By Brenda Johnson, Work, Careers and Job @40+
Carrier Corporation’s move from Indiana to Mexico became national news. The 1,400 Carrier employees know their positions are being phased out and that they need to prepare for new careers. It usually doesn’t happen that way; job loss typically happens suddenly.
When Dick Rea learned the position he held for nearly nine years was eliminated in a corporate restructuring, it was a shock. As a long-time professional in television broadcasting and corporate communications, he was confident about updating his resume and cover letter. Rea also had Indianapolis’ secret weapon for job search: Passport to Employment (P2E). “My job was eliminated on June 25 and on June 30, I was front and center at P2E, listening to Earle Hart and his team of volunteers,” says Rea.
P2E meets on every Monday 7-9 p.m. in the Church at the Crossing, 9111 Haverstick Road, Indianapolis. Its goal is to help the unemployed overcome their obstacles and meet their needs.
The results of P2E are impressive: nearly 1,200 people have found full-time employment and more than 1,800 people have found “bridge employment” of part-time, seasonal or temporary work. While P2E has many success stories of Boomers who have revitalized their careers, it welcomes job seekers of all ages, career levels and career types. P2E also helps the underemployed find better jobs and through partner resources, the group helps connect job seekers with services from food pantries and interview clothes to medical and dental services. Earle Hart, the energetic 73-year-old director and founder of P2E, says, “The first question I get is how much it costs to join?” And then he tells them that P2E is free to a point. “Your fee is required when you find a job: bring cookies for Monday evening’s meeting and share your job search success story,” laughs Hart. Participants do not need to be members of Church at the Crossing to attend P2E.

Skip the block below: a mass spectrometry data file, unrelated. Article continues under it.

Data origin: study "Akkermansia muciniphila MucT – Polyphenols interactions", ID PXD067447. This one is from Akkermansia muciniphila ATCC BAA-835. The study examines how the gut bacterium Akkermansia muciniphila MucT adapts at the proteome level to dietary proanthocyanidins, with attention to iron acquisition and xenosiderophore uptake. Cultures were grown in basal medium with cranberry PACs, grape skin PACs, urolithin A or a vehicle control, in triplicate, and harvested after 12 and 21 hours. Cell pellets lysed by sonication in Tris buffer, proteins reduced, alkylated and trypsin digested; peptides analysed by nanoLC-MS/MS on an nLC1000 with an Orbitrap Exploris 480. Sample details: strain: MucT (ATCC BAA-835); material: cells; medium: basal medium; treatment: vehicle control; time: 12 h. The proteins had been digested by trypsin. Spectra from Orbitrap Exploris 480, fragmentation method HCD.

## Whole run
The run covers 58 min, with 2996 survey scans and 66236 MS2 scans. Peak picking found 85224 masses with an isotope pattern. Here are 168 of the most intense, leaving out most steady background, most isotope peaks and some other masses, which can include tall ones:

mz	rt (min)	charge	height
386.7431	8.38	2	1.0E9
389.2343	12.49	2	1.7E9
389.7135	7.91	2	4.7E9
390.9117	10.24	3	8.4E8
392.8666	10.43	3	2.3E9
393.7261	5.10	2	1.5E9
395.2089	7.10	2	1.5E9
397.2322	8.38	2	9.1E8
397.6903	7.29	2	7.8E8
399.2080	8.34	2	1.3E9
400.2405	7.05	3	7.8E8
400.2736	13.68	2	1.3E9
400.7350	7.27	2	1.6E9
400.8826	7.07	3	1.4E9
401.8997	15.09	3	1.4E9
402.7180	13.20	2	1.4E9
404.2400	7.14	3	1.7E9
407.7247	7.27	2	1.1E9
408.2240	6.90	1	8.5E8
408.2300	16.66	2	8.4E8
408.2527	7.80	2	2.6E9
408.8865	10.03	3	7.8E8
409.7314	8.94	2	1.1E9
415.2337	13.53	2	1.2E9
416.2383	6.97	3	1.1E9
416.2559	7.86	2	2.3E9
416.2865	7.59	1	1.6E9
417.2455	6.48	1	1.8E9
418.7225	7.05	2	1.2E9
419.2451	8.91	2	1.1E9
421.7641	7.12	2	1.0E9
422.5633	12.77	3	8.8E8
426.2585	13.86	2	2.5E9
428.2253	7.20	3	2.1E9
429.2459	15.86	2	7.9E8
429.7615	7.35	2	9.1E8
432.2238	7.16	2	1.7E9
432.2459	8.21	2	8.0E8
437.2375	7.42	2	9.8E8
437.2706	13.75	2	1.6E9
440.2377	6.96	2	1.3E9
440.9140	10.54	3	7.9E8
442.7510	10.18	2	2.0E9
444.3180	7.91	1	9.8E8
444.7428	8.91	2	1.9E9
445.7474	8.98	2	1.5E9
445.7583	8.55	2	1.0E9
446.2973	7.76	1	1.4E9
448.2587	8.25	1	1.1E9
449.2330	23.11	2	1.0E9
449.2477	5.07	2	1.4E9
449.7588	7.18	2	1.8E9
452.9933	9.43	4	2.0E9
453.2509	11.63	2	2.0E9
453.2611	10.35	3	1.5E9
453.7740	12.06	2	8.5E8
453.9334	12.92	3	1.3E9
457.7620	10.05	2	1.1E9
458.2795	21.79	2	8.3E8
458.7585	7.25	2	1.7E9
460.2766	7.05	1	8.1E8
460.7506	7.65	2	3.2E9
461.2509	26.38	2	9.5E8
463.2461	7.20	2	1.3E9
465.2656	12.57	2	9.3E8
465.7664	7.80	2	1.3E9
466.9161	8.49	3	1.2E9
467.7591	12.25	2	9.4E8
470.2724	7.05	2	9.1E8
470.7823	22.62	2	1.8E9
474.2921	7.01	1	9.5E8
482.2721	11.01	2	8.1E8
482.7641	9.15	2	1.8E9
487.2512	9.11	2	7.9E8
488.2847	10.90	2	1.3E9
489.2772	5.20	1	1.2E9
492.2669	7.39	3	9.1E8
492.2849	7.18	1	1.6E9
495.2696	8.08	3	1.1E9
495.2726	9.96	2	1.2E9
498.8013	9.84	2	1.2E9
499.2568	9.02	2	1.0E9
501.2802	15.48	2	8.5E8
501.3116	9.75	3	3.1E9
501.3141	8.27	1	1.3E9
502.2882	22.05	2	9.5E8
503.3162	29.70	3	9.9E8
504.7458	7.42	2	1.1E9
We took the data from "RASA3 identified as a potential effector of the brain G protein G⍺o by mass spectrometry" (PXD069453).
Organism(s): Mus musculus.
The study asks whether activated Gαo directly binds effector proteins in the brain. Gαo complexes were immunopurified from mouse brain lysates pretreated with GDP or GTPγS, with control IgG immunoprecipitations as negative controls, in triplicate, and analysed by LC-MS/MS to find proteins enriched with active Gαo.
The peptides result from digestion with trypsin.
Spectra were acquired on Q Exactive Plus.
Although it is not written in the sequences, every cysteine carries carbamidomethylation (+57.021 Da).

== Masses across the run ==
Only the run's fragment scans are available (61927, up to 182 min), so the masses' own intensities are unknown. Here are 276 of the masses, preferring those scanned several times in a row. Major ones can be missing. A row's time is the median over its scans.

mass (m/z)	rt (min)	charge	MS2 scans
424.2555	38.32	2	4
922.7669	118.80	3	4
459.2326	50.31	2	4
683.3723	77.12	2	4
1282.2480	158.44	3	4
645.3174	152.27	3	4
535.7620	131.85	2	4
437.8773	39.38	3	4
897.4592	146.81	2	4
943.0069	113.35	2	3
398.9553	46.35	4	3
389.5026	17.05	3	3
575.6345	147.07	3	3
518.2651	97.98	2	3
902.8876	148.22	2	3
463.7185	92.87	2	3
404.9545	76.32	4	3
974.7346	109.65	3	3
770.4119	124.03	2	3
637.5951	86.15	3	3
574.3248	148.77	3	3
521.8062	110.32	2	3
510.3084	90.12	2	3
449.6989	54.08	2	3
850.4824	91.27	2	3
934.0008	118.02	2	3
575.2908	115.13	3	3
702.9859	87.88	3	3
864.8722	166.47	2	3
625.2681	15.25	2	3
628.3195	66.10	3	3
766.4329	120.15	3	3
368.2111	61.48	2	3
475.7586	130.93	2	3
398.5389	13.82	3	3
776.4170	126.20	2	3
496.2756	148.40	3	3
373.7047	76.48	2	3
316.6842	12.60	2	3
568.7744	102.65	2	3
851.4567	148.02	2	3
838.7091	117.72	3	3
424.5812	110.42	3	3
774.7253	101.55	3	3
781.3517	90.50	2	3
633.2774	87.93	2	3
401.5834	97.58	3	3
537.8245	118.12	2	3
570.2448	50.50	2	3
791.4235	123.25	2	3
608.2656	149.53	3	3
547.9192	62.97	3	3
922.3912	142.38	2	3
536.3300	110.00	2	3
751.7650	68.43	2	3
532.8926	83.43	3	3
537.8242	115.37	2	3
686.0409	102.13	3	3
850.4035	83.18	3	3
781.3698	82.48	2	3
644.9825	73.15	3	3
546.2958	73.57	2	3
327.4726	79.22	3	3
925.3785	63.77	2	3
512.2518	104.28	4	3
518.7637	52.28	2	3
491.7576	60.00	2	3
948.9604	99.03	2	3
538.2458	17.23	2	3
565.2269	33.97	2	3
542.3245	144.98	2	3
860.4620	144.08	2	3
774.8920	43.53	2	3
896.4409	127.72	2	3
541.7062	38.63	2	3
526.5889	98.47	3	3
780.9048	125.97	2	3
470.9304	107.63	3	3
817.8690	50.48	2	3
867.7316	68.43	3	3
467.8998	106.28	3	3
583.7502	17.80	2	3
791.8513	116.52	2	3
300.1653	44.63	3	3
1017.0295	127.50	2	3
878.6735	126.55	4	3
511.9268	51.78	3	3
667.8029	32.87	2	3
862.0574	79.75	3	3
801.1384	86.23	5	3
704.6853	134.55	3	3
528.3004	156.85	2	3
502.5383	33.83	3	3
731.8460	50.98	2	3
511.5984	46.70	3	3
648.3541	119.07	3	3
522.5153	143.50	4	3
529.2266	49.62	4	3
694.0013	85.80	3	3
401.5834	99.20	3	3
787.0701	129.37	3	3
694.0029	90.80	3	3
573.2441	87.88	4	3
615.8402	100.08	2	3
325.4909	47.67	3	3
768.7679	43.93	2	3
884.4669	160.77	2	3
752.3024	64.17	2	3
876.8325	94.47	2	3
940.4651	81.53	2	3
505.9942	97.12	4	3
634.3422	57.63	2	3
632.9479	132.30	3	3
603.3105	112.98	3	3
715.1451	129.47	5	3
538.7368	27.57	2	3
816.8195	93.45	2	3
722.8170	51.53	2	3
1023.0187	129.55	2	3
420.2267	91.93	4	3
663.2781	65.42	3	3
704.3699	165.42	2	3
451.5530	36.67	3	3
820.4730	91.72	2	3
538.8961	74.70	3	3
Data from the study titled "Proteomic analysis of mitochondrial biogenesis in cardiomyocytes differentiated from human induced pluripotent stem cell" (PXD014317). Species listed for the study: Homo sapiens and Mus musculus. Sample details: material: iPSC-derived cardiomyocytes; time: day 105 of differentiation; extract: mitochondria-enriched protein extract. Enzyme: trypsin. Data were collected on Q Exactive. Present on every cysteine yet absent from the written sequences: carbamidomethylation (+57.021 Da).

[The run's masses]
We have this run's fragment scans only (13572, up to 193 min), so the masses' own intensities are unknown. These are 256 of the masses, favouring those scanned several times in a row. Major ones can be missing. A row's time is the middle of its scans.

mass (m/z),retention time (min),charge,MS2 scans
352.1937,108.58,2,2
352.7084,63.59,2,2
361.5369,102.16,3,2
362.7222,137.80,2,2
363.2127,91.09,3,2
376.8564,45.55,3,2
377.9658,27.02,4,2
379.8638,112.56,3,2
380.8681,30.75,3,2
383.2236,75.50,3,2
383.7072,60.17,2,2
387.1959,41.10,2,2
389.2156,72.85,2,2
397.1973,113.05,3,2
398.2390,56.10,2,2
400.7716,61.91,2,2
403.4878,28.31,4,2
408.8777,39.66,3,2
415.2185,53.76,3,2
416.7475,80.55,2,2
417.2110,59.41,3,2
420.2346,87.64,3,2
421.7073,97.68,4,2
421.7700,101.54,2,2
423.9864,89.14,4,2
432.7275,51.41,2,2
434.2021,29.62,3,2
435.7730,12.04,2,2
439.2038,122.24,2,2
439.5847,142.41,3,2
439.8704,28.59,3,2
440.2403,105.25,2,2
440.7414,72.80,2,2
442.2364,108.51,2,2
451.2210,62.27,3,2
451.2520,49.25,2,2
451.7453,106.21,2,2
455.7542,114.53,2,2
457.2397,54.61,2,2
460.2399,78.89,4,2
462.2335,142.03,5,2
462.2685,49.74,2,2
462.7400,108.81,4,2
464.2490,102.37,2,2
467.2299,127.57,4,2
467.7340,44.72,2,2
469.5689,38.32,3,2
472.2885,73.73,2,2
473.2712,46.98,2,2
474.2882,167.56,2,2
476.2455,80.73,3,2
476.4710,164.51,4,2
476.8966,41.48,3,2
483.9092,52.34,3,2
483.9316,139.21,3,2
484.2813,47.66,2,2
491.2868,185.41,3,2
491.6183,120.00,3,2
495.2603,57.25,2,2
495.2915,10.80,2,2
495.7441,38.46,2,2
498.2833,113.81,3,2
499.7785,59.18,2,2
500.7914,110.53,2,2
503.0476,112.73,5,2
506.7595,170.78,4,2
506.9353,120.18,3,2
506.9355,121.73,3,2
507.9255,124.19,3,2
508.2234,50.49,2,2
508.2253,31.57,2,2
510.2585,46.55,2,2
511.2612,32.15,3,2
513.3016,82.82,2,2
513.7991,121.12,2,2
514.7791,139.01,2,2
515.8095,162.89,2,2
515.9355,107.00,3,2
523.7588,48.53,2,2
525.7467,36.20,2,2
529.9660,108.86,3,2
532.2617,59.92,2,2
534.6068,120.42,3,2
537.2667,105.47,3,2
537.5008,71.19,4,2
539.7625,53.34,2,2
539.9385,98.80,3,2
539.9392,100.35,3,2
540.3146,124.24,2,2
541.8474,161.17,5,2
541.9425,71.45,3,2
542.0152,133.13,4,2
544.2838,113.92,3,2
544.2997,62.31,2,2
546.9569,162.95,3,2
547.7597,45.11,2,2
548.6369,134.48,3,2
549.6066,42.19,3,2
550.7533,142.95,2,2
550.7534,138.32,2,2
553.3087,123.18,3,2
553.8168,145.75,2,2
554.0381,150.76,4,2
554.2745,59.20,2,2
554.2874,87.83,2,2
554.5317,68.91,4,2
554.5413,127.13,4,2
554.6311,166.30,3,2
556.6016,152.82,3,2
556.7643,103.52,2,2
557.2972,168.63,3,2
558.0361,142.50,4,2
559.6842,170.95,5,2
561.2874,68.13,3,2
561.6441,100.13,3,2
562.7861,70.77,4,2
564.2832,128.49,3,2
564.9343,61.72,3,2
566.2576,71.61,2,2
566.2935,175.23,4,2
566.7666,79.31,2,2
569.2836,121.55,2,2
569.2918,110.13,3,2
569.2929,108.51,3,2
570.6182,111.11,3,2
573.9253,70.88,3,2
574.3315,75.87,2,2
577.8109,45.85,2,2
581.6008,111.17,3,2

Hart and the dozen volunteers who comprise the P2E “staff” use their career experience to help others. Like Hart, many are retired executives, although the staff includes former entrepreneurs and hiring managers along with others active in the workforce.
In addition to the Monday night meetings that draw 40-60 people, there are workshops on a variety of job search topics, guest speakers and accountability groups meeting during the week across the city to accommodate people closer to home.
Hart offers special career advice to Boomers. “I remind Boomers of the three things,” says Hart. The first is that you have to make your job search about the hiring manager, not yourself. The second is that the resume is an application for an interview, not a job. Third is to use the exact language in the job posting in your cover letter or resume. His number one piece of advice for Boomers in the job market is about attitude. “People over 55 believe the myth that due to age no one will hire them,” says Hart. At P2E, that myth is busted almost every Monday.
What happened to Dick Rea? It took longer than he expected; however, his new job was well worth the time investment. He brought cookies to the Monday P2E meeting and shared his job search success.